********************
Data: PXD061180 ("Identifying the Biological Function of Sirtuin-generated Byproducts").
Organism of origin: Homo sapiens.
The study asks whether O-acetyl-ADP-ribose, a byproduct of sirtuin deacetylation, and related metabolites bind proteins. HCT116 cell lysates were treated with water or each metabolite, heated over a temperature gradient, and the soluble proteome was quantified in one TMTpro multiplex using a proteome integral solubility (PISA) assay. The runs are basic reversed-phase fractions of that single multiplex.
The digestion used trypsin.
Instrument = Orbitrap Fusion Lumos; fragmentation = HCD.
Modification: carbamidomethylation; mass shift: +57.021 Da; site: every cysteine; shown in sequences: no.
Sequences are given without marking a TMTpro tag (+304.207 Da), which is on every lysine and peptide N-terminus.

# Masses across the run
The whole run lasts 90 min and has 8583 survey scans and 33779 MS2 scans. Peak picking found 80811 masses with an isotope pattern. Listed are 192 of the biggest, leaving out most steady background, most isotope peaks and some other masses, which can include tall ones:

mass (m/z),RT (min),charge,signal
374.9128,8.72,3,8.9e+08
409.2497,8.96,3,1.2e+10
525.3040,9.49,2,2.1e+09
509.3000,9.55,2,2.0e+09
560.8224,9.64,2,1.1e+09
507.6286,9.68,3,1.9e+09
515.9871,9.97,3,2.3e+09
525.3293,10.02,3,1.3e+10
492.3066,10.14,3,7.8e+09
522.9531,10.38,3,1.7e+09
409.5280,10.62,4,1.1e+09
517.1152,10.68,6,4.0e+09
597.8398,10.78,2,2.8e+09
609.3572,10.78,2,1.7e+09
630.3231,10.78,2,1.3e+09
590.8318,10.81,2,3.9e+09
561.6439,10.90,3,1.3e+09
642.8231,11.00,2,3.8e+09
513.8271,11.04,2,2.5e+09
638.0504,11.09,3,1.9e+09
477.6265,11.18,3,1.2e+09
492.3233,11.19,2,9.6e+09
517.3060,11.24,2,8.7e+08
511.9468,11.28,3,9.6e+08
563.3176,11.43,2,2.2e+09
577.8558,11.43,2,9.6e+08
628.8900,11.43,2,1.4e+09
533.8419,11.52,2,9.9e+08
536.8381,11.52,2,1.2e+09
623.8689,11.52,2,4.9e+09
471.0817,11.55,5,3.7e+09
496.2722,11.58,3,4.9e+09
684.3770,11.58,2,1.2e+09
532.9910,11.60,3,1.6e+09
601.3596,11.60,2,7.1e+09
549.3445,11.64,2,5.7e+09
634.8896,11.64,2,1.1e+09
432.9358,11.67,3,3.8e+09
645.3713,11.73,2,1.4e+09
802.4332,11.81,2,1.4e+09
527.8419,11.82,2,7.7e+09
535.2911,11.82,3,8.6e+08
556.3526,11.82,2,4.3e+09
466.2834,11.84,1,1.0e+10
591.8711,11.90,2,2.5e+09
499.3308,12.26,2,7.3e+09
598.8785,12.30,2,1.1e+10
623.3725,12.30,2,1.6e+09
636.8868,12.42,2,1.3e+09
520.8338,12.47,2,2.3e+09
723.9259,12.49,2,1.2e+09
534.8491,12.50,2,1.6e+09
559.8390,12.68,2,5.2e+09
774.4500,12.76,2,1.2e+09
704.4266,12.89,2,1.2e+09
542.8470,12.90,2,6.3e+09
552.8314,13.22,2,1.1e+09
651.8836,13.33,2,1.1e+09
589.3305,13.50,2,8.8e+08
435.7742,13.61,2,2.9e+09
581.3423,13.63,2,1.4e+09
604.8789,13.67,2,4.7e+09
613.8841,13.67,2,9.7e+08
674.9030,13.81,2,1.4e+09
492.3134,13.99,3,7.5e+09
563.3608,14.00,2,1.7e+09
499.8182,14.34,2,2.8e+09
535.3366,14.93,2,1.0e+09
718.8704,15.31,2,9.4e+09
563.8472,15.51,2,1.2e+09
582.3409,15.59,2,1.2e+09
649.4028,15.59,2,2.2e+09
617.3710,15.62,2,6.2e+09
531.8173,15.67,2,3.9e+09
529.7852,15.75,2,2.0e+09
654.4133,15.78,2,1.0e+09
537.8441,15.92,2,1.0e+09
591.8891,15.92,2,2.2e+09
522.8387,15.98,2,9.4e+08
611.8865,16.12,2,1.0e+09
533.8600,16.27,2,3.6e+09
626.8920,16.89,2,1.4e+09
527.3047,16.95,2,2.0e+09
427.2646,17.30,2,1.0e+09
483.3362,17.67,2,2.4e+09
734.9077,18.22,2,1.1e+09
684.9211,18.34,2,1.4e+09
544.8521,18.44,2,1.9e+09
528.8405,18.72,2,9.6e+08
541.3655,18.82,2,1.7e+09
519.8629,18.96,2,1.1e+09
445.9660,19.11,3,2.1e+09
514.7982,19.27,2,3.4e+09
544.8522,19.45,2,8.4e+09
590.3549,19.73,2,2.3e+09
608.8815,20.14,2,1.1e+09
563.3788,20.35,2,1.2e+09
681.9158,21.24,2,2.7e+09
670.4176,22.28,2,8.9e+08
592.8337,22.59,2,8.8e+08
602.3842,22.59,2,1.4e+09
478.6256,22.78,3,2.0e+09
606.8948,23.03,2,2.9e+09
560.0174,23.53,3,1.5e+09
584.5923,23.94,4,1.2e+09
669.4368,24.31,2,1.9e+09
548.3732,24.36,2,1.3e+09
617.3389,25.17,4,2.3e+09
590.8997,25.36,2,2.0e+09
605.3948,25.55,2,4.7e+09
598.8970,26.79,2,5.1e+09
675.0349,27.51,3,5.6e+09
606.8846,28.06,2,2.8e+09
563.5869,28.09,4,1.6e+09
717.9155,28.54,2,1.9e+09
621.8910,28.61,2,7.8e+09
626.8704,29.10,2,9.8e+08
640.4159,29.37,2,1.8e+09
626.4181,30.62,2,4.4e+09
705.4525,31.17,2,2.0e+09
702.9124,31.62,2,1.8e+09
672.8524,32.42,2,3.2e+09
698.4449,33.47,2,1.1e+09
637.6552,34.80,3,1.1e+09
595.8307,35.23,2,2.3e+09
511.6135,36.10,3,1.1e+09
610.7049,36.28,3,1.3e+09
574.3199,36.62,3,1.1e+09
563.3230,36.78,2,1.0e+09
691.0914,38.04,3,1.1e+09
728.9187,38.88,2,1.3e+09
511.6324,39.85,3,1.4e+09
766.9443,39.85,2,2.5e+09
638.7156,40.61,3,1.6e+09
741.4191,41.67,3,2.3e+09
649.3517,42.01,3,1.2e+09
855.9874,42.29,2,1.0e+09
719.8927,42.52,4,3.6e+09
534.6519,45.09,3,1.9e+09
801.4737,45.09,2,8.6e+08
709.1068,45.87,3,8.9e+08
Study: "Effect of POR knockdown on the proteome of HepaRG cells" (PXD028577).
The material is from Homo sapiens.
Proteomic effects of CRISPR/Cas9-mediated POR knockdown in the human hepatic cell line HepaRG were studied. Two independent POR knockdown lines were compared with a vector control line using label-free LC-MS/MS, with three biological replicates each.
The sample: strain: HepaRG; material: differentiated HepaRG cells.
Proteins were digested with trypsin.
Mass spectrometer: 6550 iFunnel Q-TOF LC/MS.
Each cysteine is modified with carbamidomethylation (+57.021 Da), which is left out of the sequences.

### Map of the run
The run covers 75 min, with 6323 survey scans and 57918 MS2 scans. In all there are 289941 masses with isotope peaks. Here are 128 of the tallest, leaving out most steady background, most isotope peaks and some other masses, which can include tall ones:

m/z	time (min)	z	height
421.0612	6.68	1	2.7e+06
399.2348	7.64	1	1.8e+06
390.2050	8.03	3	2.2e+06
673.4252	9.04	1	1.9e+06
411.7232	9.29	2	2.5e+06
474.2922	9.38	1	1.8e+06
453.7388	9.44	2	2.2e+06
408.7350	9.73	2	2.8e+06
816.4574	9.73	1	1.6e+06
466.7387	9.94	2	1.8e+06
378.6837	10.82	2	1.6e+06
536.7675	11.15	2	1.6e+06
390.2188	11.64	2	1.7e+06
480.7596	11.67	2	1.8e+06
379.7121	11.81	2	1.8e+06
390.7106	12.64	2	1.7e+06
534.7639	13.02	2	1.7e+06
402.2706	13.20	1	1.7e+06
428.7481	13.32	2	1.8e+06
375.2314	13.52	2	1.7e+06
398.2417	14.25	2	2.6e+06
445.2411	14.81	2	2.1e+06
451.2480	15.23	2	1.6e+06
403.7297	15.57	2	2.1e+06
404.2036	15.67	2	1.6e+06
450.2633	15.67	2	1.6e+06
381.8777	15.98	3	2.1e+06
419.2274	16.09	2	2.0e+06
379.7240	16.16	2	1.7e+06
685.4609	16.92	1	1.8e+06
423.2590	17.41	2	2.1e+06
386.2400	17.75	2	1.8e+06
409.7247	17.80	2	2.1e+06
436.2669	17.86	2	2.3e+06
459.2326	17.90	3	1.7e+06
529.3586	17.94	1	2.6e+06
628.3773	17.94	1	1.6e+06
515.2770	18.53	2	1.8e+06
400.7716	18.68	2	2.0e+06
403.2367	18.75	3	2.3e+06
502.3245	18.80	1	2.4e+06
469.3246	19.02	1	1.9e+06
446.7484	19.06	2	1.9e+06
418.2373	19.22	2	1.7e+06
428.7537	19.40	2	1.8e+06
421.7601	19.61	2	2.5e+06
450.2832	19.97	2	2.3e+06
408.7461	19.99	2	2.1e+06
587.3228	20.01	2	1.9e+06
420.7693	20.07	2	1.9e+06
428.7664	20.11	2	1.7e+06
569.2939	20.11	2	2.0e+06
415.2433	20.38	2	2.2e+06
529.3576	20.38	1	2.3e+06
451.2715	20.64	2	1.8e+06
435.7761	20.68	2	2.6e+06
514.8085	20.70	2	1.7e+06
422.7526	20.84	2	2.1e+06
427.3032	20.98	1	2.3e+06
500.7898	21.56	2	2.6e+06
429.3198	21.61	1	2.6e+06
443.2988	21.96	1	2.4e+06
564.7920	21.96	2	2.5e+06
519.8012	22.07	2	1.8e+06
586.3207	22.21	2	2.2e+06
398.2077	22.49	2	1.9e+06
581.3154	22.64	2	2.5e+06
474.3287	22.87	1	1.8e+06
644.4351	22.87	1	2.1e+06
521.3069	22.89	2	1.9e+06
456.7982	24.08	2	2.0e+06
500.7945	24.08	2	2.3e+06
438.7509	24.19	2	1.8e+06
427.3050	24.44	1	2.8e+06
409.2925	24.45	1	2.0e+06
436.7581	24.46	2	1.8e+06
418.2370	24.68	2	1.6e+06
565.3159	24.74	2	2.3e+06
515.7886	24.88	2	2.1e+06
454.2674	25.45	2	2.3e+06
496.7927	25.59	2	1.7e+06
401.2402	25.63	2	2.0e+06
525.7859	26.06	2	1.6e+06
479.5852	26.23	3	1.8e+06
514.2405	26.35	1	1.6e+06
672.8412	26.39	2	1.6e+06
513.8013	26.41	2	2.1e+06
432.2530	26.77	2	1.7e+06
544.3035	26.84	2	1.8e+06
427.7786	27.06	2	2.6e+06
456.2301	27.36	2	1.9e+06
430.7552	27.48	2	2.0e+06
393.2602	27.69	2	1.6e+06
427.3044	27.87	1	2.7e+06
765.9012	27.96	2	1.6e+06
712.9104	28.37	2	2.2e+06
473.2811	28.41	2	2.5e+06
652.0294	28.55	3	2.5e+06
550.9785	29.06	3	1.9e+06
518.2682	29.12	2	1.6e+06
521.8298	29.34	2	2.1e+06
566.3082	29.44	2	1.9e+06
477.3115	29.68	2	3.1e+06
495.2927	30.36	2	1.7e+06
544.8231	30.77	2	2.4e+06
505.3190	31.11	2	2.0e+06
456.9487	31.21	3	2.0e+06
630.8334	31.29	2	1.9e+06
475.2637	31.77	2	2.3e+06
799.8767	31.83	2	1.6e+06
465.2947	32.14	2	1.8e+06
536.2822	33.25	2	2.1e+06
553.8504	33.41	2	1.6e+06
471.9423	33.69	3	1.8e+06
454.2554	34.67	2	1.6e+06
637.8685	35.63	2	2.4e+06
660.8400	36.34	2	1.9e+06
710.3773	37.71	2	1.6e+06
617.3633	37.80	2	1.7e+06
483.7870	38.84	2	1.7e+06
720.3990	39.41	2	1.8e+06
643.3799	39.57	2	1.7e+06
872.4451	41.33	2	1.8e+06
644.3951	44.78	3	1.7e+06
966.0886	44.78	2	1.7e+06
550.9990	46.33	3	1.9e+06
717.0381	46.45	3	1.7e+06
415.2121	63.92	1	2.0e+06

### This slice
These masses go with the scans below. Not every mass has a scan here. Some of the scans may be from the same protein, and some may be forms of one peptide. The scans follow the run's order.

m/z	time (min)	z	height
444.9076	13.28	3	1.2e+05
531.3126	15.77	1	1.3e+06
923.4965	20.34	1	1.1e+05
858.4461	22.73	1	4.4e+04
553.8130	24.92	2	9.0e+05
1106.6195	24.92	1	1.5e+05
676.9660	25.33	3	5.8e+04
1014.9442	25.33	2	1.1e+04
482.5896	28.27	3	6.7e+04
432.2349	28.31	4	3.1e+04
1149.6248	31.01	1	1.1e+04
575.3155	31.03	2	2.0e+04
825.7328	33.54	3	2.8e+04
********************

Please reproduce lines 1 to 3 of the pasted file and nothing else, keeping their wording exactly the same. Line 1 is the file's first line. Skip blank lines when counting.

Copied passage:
Data: PXD061180 ("Identifying the Biological Function of Sirtuin-generated Byproducts").
Organism of origin: Homo sapiens.
The study asks whether O-acetyl-ADP-ribose, a byproduct of sirtuin deacetylation, and related metabolites bind proteins. HCT116 cell lysates were treated with water or each metabolite, heated over a temperature gradient, and the soluble proteome was quantified in one TMTpro multiplex using a proteome integral solubility (PISA) assay. The runs are basic reversed-phase fractions of that single multiplex.